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Volume 14, Issue 13: March 27, 2012
- Economic Fascism and the Presidency
- NYPD Spy Program Violates Rights
- C. S. Lewis versus Statism
- The Worlds First Paleo-Libertarians
- New Blog Posts
1) Economic Fascism and the Presidency
On Friday, March 16, President Obama signed an executive order on national defense that amends and updates the executive branchs sweeping powers over energy, transportation, human resources, and raw materials. It shows plainly that private control of economic life in the United States, to the extent that it survives, exists solely at the presidents pleasure and sufferance, writes Independent Institute Senior Fellow Robert Higgs. Whenever he chooses to put into effect a full-fledged operational fascist economy, controlled from his office, he has the statutory power to do so; all he has to do is to murmur the words national defense and give the order.
Obamas executive order sets no new precedent, Higgs notes. Its just the latest in a string of edicts authorizing central economic planning that dates back at least to the Defense Production Act of 1950, a wartime statute that was never repealed after its passage during the Korean War. Its also a classic example of how wars create new government powers that dont go away after peace resumes.
Readers interested in learning about the economic fascism embodied in the Defense Production Act should consult Higgss authoritative history and analysis of the growth of the U.S. government, Crisis and Leviathanor even Wikipedia. I recommend that you do so if you are among those who imagine that the current administration has just concocted a new plan to take over the U.S. economy and has sneaked it into effect by issuance of an unheralded executive order, Higgs concludes.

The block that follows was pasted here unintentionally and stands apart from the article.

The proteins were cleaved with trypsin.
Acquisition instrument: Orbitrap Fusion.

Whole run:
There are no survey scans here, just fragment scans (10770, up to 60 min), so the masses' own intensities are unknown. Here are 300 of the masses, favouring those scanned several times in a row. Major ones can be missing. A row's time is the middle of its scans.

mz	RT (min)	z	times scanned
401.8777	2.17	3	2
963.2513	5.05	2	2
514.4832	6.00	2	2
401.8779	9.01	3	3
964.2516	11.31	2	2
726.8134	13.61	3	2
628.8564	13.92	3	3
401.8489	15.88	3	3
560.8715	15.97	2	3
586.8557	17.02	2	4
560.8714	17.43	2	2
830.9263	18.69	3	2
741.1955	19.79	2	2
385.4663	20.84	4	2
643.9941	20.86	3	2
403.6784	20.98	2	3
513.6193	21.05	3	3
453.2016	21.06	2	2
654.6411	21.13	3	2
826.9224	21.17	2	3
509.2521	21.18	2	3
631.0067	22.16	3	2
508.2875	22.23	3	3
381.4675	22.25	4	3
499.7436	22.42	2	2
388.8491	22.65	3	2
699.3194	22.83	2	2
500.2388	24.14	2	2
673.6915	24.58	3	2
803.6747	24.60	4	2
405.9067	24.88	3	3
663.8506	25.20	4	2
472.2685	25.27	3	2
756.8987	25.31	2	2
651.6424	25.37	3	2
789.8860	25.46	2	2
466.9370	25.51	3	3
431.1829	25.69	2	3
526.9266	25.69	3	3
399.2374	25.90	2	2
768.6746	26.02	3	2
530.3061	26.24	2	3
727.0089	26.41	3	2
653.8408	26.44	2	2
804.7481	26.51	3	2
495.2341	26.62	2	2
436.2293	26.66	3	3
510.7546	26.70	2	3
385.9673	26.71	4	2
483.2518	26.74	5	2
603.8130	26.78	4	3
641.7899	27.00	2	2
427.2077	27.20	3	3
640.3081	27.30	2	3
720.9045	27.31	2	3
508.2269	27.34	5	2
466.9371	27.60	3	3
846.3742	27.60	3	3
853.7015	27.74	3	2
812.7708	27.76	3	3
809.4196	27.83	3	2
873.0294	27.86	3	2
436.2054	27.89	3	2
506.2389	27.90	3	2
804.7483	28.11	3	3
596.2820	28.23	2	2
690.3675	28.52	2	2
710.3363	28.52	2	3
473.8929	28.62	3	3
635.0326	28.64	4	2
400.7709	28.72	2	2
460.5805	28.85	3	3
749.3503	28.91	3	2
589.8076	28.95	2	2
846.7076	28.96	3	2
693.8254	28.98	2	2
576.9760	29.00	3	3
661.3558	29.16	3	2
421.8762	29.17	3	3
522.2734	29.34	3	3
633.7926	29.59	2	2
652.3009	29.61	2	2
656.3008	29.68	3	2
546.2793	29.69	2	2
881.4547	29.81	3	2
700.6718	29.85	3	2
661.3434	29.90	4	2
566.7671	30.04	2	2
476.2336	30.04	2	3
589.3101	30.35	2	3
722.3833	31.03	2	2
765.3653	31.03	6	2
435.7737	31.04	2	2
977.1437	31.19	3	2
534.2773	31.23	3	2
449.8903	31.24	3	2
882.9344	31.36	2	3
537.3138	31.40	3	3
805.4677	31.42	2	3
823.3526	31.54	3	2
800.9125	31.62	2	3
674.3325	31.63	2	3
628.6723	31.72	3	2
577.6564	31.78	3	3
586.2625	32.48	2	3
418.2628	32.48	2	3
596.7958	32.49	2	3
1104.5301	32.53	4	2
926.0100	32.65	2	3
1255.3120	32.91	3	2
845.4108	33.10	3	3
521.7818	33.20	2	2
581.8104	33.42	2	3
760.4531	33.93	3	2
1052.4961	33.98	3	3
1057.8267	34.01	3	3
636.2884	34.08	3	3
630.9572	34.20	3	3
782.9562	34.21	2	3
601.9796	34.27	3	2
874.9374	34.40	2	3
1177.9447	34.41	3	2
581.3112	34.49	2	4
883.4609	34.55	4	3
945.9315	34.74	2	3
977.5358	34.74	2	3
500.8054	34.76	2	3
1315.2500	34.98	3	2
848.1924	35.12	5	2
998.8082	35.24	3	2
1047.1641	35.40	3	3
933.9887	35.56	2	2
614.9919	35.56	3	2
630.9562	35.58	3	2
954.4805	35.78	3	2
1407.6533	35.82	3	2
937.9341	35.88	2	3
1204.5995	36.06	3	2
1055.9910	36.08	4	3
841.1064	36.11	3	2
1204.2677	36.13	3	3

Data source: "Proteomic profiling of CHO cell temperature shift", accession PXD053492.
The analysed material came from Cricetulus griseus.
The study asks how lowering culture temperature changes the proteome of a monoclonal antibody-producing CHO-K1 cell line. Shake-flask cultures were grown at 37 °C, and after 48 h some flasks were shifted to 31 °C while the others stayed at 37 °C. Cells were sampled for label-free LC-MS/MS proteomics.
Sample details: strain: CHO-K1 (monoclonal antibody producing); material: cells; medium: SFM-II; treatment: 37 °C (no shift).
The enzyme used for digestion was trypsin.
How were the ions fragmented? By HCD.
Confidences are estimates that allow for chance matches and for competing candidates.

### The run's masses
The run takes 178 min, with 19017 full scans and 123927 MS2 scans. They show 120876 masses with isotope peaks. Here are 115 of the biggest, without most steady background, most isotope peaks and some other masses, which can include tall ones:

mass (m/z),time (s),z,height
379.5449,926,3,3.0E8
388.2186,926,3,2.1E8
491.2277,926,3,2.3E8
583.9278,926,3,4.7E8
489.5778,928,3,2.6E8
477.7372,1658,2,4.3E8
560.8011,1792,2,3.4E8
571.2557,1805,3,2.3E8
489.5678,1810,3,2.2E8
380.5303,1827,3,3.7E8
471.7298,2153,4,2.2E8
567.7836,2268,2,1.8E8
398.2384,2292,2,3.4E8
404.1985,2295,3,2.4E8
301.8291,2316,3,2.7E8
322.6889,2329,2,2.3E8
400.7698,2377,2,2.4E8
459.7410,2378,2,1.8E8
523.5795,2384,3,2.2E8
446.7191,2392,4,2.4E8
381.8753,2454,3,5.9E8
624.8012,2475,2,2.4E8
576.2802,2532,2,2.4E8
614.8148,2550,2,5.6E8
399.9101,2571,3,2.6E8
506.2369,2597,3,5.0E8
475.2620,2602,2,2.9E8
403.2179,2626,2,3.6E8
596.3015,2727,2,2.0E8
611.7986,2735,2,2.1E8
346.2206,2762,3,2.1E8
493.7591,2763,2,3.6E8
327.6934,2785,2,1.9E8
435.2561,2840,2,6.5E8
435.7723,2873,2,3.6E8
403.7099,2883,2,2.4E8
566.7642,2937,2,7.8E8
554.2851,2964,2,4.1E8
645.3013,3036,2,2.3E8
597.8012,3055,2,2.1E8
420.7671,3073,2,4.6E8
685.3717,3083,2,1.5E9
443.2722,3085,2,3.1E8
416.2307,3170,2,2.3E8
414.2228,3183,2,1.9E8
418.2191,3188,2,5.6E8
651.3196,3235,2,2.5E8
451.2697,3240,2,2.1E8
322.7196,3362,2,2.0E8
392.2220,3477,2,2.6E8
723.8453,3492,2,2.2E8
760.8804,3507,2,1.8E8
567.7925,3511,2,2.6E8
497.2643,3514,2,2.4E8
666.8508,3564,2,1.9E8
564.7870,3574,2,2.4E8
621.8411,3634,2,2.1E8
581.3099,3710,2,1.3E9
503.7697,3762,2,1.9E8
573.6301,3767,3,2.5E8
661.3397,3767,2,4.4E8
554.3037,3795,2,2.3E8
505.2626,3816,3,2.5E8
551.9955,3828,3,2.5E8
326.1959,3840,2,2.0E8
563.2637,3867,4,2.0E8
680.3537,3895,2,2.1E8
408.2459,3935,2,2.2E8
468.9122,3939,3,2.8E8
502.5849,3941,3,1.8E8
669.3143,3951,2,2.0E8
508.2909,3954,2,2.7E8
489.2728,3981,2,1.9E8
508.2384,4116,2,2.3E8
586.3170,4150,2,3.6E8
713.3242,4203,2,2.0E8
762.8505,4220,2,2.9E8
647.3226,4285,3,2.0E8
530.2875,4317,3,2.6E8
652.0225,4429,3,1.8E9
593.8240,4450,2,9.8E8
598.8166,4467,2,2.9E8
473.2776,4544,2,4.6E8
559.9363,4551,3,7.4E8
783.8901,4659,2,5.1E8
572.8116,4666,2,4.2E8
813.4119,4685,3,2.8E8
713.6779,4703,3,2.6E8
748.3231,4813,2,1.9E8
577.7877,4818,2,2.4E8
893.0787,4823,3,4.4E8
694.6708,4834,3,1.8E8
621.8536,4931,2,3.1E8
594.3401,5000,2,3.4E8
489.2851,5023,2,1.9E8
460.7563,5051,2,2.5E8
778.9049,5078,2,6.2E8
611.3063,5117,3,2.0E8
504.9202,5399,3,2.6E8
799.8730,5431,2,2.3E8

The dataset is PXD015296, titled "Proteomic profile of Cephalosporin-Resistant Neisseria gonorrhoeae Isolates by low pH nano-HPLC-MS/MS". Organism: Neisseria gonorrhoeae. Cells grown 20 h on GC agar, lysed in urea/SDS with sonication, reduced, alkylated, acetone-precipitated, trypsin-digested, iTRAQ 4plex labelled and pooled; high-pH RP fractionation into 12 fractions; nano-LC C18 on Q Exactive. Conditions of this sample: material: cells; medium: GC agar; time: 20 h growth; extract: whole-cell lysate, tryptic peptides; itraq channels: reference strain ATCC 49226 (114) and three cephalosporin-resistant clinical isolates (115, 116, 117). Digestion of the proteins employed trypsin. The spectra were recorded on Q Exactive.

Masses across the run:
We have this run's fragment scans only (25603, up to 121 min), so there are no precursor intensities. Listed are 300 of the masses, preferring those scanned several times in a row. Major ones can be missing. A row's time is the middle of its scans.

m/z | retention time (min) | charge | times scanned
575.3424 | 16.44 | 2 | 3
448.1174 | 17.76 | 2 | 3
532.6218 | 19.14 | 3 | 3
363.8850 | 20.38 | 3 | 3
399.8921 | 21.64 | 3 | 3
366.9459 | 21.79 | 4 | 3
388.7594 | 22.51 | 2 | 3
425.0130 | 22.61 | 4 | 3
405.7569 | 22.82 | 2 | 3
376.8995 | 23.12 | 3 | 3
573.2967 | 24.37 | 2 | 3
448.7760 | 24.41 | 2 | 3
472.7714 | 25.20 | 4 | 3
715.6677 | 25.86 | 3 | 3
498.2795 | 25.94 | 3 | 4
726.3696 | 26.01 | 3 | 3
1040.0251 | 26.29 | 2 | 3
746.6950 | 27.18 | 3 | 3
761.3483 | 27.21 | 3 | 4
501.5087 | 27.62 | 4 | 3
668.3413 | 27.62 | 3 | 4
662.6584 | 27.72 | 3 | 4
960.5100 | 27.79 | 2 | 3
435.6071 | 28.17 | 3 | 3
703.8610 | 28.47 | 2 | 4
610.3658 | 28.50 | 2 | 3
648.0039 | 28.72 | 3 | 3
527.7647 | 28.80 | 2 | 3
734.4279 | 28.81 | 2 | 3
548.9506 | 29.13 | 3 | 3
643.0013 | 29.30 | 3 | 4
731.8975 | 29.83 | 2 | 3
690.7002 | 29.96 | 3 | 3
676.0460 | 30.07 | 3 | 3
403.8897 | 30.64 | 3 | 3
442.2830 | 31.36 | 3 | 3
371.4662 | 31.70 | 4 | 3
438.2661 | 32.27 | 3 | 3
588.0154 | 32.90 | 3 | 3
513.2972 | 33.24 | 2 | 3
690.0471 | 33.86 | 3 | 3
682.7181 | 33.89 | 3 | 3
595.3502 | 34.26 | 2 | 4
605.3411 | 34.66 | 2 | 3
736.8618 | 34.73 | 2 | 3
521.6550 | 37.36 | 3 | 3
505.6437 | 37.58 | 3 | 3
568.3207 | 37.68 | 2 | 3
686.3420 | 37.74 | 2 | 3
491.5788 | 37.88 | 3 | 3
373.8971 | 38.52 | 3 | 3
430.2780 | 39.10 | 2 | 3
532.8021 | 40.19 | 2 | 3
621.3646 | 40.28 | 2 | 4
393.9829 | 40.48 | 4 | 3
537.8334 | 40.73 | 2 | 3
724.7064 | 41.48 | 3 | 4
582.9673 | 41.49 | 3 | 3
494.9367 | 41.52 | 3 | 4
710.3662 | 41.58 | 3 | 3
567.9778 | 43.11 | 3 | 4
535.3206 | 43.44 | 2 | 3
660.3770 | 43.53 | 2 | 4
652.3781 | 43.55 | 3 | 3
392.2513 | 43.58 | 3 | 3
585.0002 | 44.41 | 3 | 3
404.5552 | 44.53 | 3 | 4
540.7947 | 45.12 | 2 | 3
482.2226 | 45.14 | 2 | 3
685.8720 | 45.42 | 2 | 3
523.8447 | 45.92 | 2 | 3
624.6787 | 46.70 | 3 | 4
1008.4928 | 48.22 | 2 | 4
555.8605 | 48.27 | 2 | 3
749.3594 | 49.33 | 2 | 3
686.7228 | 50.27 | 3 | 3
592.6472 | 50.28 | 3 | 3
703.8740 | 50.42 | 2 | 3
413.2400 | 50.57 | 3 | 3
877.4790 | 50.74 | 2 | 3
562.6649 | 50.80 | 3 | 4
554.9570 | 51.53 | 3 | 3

The Specter of Centrally Planned Economic Fascism Continues to Hover over the United States, Robert Higgs (The Beacon, 3/19/12)
Why Did People Wait More than Sixty Years to Get Upset?, Robert Higgs (The Beacon, 3/21/12)
Crisis and Leviathan: Critical Episodes in the Growth of American Government, by Robert Higgs
Depression, War, and Cold War: Challenging the Myths of Conflict and Prosperity, by Robert Higgs
2) NYPD Spy Program Violates Rights
The NYPDs Muslim surveillance programnow under investigation by the U.S. Department of Justiceis an open-and-shut case of a violation of constitutional protections; and the courts should not allow law enforcement to get away with this abomination, according to Ivan Eland, director of the Independent Institutes Center on Peace & Liberty.
The New York City police conducted widespread warrantless spying and created police files on Muslim individuals, businesses, mosques, and campus groups without any probable cause that crimes had been committed, Eland writes in his latest op-ed. The timeworn excuse for bad police behaviorthat if people, in this case Muslims, arent doing anything wrong, they shouldnt mind the government snooping into their businessjust doesnt fly.
Eland notes that the Fourth Amendment to the U.S. Constitution admits no exception for national security. Moreover, the amendment requires that search warrants be issued only upon probable cause that a crime has been committed, and that they name the specific individuals and places being targeted. Eland also notes that widespread spying on the Muslim community is counterproductive because it undermines the public trust necessary to elicit reports of suspicious behavior to the police. There is no inherent conflict between upholding constitutional rights and making people secure, but you would never know it hearing the fearmongering by Mayor Michael Bloomberg and the New York City Police Department in defending this atrocious, authoritarian, and un-American domestic spying, Eland concludes.
NYPD Should Leave Muslims Alone, by Ivan Eland (3/21/12)
No War for Oil: U.S. Dependency and the Middle East, by Ivan Eland
3) C. S. Lewis versus Statism